BENTONVILLE — Work to complete the Bella Vista Bypass is close to schedule, but the primary contractor paused one project after an employee tested positive for the covid-19 virus.
The delay isn’t critical to the larger picture of completing the project, said Steve Lawrence, District 9 engineer with the Arkansas Department of Transportation.
Eyes on the road
The Arkansas Department of Transportation has installed 43 traffic cameras along Interstate 49 between south Fayetteville and north Bentonville. There are three other cameras, on either side and above the Bobby Hopper Tunnel. The cameras can be accesssed by the public online at idrivearkansas.com.
Lawrence said Emery Sapp & Sons told the department Monday it needed to stop work after an employee on the Interstate 49 interchange project in north Bentonville tested positive. Other projects weren’t affected.
Sapp & Sons is the primary contractor for the interchange, new lanes of the bypass from Benton County 34 to the state line and Missouri’s portion of the project. The cost of the 2.5-mile stretch of road in Arkansas will cost about $35.5 million.
Robert Gillis with Sapp & Sons said work on the interchange will resume after the Memorial Day weekend.
“We paused the project to make sure we could evaluate the situation,” Gillis said. “After doing all of our tracing, due to weather, that employee had only been on the project one day in the last three and a half weeks and he was already seven days from being on the job when he found out that he had tested positive.”
Transportation Department officials will look at the Sapp contract later to determine whether the company should be allowed more time to complete the project because of delays caused by unforeseen circumstances. Companies risk the loss of incentives or added costs if the work isn’t completed on time.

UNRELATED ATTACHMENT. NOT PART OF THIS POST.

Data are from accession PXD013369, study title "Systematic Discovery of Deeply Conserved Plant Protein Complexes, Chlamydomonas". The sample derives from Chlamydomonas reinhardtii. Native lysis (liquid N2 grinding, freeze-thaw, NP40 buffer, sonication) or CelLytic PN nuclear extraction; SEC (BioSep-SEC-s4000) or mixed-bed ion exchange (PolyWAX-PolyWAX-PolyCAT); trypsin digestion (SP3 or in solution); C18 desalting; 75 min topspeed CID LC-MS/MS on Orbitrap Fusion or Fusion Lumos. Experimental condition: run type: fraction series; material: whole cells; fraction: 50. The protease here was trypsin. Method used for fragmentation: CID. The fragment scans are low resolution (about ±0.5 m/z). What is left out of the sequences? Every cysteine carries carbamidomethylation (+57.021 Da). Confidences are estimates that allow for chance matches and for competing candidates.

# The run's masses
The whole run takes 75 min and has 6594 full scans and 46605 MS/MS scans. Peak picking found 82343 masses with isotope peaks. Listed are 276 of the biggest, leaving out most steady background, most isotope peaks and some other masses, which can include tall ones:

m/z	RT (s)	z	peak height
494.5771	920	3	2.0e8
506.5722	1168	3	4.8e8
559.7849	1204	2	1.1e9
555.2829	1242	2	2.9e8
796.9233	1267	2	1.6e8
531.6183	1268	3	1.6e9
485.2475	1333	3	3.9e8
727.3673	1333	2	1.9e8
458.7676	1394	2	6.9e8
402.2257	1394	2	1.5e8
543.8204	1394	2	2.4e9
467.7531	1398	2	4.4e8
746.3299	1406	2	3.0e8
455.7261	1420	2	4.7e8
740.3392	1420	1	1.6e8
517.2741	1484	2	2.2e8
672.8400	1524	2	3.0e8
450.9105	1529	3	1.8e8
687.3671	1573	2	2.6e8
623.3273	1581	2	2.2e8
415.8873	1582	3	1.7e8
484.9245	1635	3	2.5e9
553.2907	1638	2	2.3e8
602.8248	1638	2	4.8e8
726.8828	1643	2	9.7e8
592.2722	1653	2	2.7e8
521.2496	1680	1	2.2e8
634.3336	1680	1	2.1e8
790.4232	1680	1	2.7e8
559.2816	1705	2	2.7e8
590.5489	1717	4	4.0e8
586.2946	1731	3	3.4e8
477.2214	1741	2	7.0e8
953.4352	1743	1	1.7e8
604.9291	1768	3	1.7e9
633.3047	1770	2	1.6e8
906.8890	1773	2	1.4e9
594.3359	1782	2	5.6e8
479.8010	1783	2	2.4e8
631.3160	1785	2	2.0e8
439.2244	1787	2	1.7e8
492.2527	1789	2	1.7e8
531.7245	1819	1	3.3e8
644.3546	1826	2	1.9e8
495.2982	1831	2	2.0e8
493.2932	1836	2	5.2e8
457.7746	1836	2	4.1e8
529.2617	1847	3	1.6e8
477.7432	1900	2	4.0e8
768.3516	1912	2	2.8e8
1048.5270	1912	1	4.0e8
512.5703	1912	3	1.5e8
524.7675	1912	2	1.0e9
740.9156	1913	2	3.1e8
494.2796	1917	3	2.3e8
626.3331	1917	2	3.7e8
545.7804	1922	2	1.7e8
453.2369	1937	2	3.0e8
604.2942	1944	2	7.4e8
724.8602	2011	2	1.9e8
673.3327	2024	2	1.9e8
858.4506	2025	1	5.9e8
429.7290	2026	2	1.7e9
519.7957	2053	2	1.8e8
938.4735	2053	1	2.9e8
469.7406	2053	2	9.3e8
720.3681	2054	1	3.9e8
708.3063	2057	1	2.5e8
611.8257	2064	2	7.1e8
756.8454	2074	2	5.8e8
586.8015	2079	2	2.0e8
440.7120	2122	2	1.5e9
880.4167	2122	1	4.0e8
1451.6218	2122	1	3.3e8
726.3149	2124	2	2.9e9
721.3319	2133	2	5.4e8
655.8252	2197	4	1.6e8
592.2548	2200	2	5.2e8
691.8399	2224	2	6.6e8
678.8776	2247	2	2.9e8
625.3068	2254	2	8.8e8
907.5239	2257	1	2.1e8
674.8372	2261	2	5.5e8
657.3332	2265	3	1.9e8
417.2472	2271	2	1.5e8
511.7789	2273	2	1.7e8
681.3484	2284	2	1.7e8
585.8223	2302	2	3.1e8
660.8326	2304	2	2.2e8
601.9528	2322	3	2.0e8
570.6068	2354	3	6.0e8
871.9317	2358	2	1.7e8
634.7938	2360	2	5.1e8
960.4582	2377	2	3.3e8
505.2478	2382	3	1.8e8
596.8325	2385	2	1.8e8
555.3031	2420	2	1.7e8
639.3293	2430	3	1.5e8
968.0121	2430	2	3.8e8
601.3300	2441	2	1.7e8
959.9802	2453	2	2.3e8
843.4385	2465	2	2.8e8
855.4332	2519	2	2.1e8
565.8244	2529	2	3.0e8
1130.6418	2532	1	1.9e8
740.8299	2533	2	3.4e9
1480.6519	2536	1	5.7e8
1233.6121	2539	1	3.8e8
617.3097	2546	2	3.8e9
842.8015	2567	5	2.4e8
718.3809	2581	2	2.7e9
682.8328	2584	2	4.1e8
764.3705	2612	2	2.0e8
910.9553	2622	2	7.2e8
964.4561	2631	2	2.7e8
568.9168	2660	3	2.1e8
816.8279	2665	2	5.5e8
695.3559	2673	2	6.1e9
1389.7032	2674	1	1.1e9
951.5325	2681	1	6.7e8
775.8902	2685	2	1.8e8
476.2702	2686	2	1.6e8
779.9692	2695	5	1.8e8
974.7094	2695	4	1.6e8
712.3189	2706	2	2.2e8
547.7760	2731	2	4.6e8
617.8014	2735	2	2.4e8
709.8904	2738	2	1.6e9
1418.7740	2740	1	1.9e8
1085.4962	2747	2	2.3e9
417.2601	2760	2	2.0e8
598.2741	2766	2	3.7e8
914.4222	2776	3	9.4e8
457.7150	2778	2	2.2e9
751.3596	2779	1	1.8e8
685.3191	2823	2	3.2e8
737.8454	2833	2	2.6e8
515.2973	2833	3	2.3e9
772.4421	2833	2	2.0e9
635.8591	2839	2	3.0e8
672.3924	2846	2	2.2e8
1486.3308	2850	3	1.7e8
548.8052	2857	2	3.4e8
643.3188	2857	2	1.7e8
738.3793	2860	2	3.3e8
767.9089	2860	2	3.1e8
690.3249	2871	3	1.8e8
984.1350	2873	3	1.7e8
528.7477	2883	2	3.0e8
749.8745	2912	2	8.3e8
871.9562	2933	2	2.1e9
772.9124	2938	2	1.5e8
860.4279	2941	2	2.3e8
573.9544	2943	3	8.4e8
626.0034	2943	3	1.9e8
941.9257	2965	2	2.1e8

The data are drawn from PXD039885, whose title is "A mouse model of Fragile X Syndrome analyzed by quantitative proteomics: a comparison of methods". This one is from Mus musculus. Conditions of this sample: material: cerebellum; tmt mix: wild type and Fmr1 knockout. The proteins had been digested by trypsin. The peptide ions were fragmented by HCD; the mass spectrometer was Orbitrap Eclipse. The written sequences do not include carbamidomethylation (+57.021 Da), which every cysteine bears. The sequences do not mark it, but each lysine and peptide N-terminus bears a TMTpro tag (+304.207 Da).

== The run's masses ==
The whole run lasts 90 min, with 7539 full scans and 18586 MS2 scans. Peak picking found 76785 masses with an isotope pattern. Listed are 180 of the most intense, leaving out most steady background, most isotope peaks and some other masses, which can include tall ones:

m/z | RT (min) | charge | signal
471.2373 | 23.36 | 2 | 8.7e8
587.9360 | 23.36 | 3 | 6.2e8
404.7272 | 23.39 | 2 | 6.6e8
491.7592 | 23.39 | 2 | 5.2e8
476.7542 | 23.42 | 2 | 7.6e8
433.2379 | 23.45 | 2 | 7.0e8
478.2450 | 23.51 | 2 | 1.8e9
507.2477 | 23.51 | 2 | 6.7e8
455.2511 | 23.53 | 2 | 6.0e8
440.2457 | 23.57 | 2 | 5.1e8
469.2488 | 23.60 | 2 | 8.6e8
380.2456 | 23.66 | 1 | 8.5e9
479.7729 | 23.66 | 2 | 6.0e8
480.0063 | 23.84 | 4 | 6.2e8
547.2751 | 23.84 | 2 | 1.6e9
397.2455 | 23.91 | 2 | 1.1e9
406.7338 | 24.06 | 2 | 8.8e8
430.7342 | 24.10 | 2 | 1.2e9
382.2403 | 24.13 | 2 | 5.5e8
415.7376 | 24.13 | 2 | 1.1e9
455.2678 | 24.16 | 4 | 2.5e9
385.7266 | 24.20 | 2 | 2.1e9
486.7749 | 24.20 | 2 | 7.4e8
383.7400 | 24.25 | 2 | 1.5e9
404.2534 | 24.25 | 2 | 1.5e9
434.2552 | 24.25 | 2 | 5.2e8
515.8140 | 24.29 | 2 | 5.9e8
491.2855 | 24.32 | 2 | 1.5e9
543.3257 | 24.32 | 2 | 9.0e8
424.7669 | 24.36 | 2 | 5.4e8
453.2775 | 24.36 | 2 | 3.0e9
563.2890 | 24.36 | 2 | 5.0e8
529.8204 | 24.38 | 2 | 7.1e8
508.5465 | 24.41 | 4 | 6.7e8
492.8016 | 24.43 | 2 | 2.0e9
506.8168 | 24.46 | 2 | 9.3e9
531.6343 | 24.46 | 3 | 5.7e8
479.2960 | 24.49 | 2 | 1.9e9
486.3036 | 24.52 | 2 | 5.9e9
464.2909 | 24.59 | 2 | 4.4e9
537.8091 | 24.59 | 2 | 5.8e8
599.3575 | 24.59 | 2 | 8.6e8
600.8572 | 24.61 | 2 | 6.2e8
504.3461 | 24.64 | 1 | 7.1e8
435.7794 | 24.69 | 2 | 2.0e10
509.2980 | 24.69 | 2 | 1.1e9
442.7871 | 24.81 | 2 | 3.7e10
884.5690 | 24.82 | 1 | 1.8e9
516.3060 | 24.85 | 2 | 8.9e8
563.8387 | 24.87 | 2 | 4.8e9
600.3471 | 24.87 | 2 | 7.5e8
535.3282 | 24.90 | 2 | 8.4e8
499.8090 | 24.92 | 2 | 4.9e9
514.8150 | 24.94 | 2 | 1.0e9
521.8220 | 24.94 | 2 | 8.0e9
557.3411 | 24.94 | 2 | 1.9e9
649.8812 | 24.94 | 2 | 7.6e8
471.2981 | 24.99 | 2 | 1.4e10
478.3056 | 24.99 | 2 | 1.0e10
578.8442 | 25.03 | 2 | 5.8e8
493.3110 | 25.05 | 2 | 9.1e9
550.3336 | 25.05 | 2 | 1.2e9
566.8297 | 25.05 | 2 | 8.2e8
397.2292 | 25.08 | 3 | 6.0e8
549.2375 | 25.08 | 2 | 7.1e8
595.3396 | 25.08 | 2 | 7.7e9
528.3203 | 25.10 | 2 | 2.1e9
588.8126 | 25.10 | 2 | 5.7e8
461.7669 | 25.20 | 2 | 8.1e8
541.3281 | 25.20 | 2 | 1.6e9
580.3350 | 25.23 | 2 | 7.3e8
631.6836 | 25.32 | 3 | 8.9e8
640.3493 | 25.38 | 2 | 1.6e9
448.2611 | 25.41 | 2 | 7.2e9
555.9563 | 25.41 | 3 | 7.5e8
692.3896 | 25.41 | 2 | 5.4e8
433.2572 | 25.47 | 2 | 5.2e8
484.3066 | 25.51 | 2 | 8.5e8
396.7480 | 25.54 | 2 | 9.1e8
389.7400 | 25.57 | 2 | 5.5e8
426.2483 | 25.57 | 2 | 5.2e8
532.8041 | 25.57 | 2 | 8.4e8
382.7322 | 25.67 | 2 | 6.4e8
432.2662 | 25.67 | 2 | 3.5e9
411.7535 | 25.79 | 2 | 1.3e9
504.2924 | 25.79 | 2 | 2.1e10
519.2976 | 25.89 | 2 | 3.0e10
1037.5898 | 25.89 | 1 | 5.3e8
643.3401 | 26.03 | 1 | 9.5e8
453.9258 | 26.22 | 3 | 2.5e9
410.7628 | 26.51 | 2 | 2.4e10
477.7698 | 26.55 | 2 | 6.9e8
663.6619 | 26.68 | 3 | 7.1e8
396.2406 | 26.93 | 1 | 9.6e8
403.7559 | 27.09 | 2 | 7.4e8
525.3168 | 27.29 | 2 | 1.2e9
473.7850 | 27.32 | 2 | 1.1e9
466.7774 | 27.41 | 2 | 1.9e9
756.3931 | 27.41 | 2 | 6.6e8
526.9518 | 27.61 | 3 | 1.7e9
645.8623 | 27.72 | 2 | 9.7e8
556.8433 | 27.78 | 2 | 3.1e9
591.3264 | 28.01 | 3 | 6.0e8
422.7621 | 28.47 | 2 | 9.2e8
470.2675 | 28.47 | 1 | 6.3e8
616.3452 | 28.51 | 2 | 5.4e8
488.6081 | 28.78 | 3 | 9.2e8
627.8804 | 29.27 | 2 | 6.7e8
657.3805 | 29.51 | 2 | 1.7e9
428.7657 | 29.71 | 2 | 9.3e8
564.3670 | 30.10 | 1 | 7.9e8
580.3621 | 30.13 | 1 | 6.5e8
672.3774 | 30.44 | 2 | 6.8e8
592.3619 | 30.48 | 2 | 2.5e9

“A lot of times, what we’ll do with something like this is the contractor may put us on notice that they are anticipating a delay, especially on something of this nature where it’s out of their control,” Lawrence said. “When we get through whatever it is, then we go back and look at the time and evaluate how much additional time, if any, is warranted.”
Missouri awarded a $58.7 million contract April 1 to Sapp & Sons to build the final 5 miles of I-49 between Pineville and the state line in McDonald County. Work started May 11 with completion expected by Sept. 30, 2021.
“The contractor is currently ramping up earthwork operations and also getting started building some of the drainage structures,” said Craig Switzer, transportation project manager with the Missouri Department of Transportation. “We don’t anticipate a delay to our completion date.”
Switzer said the person involved in the covid case on the Arkansas side didn’t come into contact with any crews on the Missouri side.
The 19-mile bypass will allow motorists to circumvent Bella Vista to the west and south on a four-lane interstate. The project is also known as the Interstate 49 Missouri/Arkansas Connector, a nod to its regional importance.